Jn 20:19-20;24-29: "On the evening of that first day of the week, when the disciples were together, with the doors locked for fear of the Jews, Jesus came and stood among them and said, "Peace be with you!" After he said this, he showed them his hands and side. The disciples were overjoyed when they saw the Lord. ... Now Thomas (called Didymus), one of the Twelve, was not with the disciples when Jesus came. So the other disciples told him, "We have seen the Lord!" But he said to them, "Unless I see the nail marks in his hands and put my finger where the nails were, and put my hand into his side, I will not believe it." A week later his disciples were in the house again, and Thomas was with them. Though the doors were locked, Jesus came and stood among them and said, "Peace be with you!" Then he said to Thomas, "Put your finger here; see my hands. Reach out your hand and put it into my side. Stop doubting and believe." Thomas said to him, "My Lord and my God!" Then Jesus told him, "Because you have seen me, you have believed; blessed are those who have not seen and yet have believed."

Jn 21:1-14: Afterward Jesus appeared again to his disciples, by the Sea of Tiberias. It happened this way: Simon Peter, Thomas (called Didymus), Nathanael from Cana in Galilee, the sons of Zebedee, and two other disciples were together. "I'm going out to fish," Simon Peter told them, and they said, "We'll go with you." So they went out and got into the boat, but that night they caught nothing. Early in the morning, Jesus stood on the shore, but the disciples did not realize that it was Jesus. He called out to them, "Friends, haven't you any fish?" "No," they answered He said, "Throw your net on the right side of the boat and you will find some." When they did, they were unable to haul the net in because of the large number of fish. Then the disciple whom Jesus loved said to Peter, "It is the Lord!" As soon as Simon Peter heard him say, "It is the Lord," he wrapped his outer garment around him (for he had taken it off) and jumped into the water. The other disciples followed in the boat, towing the net full of fish, for they were not far from shore, about a hundred yards. 9When they landed, they saw a fire of burning coals there with fish on it, and some bread. Jesus said to them, "Bring some of the fish you have just caught." Simon Peter climbed aboard and dragged the net ashore. It was full of large fish, 153, but even with so many the net was not torn. Jesus said to them, "Come and have breakfast." None of the disciples dared ask him, "Who are you?" They knew it was the Lord. Jesus came, took the bread and gave it to them, and did the same with the fish. This was now the third time Jesus appeared to his disciples after he was raised from the dead."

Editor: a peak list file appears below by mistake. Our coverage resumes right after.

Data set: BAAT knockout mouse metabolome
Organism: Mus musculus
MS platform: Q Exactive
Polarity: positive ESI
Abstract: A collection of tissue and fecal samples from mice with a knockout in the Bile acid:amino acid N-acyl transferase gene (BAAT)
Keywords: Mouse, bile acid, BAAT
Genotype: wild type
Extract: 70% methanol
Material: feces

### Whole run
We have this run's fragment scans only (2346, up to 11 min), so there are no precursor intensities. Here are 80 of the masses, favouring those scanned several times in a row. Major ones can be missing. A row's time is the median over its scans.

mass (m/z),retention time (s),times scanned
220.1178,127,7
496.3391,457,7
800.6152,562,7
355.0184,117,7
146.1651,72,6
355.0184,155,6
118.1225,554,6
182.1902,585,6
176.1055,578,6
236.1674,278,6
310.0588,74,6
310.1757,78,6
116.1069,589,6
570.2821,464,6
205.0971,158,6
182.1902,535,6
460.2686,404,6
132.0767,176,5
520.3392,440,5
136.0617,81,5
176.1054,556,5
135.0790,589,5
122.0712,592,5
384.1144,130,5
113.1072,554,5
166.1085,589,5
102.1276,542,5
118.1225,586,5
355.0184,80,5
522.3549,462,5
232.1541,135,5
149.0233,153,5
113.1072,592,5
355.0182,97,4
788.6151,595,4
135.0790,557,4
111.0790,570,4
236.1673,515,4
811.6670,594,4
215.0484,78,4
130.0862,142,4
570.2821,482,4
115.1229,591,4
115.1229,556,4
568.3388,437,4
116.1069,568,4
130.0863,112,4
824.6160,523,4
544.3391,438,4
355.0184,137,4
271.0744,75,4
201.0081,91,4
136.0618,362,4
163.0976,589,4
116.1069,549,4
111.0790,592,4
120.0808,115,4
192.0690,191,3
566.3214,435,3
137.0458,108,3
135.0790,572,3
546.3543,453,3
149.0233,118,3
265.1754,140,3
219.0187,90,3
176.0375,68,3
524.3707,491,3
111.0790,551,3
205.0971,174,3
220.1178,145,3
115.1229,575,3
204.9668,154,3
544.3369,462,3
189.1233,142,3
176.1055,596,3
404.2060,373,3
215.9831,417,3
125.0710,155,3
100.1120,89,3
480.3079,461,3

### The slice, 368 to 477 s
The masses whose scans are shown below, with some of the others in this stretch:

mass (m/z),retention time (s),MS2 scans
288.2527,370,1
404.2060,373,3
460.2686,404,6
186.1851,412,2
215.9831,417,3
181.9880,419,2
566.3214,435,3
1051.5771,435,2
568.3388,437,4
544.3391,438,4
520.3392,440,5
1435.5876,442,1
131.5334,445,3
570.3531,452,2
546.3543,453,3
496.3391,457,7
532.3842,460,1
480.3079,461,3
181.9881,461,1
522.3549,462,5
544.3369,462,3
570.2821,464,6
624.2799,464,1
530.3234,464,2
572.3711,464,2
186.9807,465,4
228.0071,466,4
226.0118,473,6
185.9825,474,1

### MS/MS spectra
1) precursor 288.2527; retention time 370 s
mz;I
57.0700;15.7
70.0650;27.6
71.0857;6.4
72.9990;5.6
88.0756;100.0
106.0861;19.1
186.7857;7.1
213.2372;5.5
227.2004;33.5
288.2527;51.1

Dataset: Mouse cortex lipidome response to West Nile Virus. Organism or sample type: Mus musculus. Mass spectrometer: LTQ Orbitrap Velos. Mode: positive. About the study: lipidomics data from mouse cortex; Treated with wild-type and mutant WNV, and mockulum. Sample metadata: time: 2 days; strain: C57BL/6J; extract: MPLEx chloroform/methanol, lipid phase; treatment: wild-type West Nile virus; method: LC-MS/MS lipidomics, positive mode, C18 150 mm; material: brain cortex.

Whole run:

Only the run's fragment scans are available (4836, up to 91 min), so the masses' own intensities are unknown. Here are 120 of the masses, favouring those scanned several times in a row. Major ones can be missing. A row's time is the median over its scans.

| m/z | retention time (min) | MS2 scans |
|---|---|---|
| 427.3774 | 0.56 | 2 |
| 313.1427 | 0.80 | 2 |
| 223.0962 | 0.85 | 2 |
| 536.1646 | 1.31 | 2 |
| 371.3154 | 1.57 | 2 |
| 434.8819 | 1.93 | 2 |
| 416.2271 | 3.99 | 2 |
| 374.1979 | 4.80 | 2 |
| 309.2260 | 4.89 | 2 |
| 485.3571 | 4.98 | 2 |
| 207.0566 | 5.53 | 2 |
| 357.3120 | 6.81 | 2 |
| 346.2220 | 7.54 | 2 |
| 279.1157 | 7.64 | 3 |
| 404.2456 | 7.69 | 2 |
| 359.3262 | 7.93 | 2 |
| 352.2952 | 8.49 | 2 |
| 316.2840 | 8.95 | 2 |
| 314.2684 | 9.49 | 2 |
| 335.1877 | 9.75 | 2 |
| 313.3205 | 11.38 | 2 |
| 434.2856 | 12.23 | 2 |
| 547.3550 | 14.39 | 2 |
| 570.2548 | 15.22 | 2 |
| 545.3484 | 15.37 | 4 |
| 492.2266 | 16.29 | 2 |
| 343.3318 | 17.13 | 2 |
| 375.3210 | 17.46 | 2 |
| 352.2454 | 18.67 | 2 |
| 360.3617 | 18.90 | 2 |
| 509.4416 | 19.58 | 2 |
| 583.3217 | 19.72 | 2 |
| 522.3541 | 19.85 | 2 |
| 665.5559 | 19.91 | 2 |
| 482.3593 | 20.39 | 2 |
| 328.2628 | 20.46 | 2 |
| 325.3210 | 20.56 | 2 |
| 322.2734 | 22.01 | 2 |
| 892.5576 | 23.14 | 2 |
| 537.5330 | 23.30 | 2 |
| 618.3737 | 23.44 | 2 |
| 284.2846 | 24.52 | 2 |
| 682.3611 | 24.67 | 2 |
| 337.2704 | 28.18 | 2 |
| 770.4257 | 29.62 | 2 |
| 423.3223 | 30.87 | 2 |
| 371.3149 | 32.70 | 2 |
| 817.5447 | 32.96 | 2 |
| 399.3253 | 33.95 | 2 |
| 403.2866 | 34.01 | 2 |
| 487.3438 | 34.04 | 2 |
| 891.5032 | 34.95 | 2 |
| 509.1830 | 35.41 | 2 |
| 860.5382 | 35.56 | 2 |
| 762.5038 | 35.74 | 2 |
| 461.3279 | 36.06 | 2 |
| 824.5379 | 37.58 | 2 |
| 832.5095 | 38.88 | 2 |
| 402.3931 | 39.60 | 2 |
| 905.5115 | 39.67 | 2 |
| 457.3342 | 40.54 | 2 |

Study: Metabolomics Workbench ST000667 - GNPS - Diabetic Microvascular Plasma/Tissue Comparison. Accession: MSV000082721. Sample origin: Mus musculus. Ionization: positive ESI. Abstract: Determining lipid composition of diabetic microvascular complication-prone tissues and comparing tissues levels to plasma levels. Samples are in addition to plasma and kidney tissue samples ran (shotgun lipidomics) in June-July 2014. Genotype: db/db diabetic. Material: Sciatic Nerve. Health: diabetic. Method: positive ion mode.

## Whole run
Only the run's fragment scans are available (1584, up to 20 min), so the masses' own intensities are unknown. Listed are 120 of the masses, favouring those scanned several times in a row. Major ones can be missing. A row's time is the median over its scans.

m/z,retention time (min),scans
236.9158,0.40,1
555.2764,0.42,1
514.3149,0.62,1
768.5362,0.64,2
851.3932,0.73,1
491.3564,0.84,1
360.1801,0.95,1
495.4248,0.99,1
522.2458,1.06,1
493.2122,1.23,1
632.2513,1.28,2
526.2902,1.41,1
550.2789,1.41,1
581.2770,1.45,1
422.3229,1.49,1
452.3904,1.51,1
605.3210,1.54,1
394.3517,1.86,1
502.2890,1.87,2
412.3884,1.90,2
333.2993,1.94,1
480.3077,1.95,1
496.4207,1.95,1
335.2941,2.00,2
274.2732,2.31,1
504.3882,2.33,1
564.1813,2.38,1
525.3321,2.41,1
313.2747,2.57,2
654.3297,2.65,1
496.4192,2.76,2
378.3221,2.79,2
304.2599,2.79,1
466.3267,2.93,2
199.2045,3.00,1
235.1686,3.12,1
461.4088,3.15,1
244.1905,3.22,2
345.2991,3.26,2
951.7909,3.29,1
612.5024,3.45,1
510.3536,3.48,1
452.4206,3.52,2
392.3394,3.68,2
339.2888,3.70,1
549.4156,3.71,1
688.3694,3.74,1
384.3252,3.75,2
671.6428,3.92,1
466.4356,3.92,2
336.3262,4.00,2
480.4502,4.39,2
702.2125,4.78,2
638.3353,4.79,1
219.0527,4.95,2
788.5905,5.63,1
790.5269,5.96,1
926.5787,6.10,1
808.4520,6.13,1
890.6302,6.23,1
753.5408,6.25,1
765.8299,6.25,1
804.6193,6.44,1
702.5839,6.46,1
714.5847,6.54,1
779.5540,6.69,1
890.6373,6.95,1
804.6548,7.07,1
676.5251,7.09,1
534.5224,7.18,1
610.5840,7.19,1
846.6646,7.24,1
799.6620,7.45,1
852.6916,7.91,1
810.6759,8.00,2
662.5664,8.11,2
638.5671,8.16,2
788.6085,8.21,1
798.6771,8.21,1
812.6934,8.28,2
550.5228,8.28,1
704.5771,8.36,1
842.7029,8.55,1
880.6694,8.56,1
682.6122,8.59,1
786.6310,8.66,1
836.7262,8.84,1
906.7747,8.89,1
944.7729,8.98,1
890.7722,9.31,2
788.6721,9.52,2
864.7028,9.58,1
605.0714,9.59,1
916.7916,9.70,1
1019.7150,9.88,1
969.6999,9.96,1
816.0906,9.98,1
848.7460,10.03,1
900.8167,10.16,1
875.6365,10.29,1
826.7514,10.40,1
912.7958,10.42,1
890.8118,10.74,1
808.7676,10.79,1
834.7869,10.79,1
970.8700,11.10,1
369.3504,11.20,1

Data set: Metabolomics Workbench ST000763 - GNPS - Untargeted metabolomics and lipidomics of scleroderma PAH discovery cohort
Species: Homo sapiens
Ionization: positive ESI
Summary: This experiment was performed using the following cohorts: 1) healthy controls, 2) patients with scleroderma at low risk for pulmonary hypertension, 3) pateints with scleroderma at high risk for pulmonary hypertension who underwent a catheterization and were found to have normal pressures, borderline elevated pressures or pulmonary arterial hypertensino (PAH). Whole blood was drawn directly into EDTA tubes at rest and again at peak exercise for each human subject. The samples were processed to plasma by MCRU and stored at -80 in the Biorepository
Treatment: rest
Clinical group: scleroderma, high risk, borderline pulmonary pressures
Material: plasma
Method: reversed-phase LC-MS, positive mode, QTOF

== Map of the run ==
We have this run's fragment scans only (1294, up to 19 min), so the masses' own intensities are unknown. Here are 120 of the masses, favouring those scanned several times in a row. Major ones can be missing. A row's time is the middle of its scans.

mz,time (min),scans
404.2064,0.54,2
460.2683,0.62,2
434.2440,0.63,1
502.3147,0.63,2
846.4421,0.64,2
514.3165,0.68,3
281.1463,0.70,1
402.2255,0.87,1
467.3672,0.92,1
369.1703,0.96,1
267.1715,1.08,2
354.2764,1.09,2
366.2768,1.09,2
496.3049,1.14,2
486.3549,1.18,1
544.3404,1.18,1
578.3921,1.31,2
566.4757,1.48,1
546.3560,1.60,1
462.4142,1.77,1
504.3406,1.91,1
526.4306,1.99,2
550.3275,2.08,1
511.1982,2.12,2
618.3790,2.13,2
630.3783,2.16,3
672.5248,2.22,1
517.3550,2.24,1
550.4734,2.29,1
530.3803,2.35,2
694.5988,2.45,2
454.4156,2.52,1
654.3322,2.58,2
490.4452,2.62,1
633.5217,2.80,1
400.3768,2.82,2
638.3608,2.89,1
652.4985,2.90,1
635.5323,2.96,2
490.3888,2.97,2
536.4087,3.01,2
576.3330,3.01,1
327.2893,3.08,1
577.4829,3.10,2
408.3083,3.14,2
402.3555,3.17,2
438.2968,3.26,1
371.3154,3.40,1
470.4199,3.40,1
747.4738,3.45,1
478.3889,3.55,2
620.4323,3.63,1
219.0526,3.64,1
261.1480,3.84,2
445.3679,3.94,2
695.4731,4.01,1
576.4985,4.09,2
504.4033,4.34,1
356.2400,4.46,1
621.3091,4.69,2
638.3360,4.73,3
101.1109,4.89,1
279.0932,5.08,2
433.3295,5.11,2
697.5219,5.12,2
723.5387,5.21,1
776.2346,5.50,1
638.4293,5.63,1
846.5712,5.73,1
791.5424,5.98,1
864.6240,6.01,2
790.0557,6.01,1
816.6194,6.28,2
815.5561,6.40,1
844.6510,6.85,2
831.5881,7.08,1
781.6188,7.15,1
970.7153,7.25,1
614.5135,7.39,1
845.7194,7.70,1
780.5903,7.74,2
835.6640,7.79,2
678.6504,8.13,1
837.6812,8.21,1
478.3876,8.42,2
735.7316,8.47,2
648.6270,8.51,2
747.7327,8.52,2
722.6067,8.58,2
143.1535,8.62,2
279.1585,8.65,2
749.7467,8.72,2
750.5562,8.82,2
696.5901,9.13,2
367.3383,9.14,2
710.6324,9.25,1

Acts 1:1-4: "In my former book, Theophilus, I wrote about all that Jesus began to do and to teach until the day he was taken up to heaven, after giving instructions through the Holy Spirit to the apostles he had chosen. After his suffering, he showed himself to these men and gave many convincing proofs that he was alive. He appeared to them over a period of forty days and spoke about the kingdom of God. On one occasion, while he was eating with them, he gave them this command: "Do not leave Jerusalem, but wait for the gift my Father promised, which you have heard me speak about.

1Cor 15:3-8."For what I received I passed on to you as of first importance: that Christ died for our sins according to the Scriptures, that he was buried, that he was raised on the third day according to the Scriptures, and that he appeared to Peter, and then to the Twelve. After that, he appeared to more than five hundred of the brothers at the same time, most of whom are still living, though some have fallen asleep. Then he appeared to James, then to all the apostles, 8and last of all he appeared to me also, as to one abnormally born."

Of course you (or anyone) can simply ignore this evidence and/or superimpose your own personal naturalistic reconstruction ~2000 years after the event over the evidence.

>3. You next write, quoting Guscin's hostile review of my book, "Why would the authorities steal a dead body when to all intents and purposes Jesus had come to an end?"
>
>But as I pointed out in my published response to Mr. Guscin, which you read, I had already answered that question abundantly in my book, the answer being that a dead hero can still be a major inspiration to his followers as a martyr, and that the most important aspect of that martyr status is the knowledge of where that person is buried, so that his/her grave can be honored and worshipped.

Again I agree with Guscin and stand by my comment. The authorities had nothing to fear from Jesus as crucified "dead hero". The only fear they would then have in the case of Jesus would be a claimed resurrected > "dead hero," as in fact the gospel of Matthew records: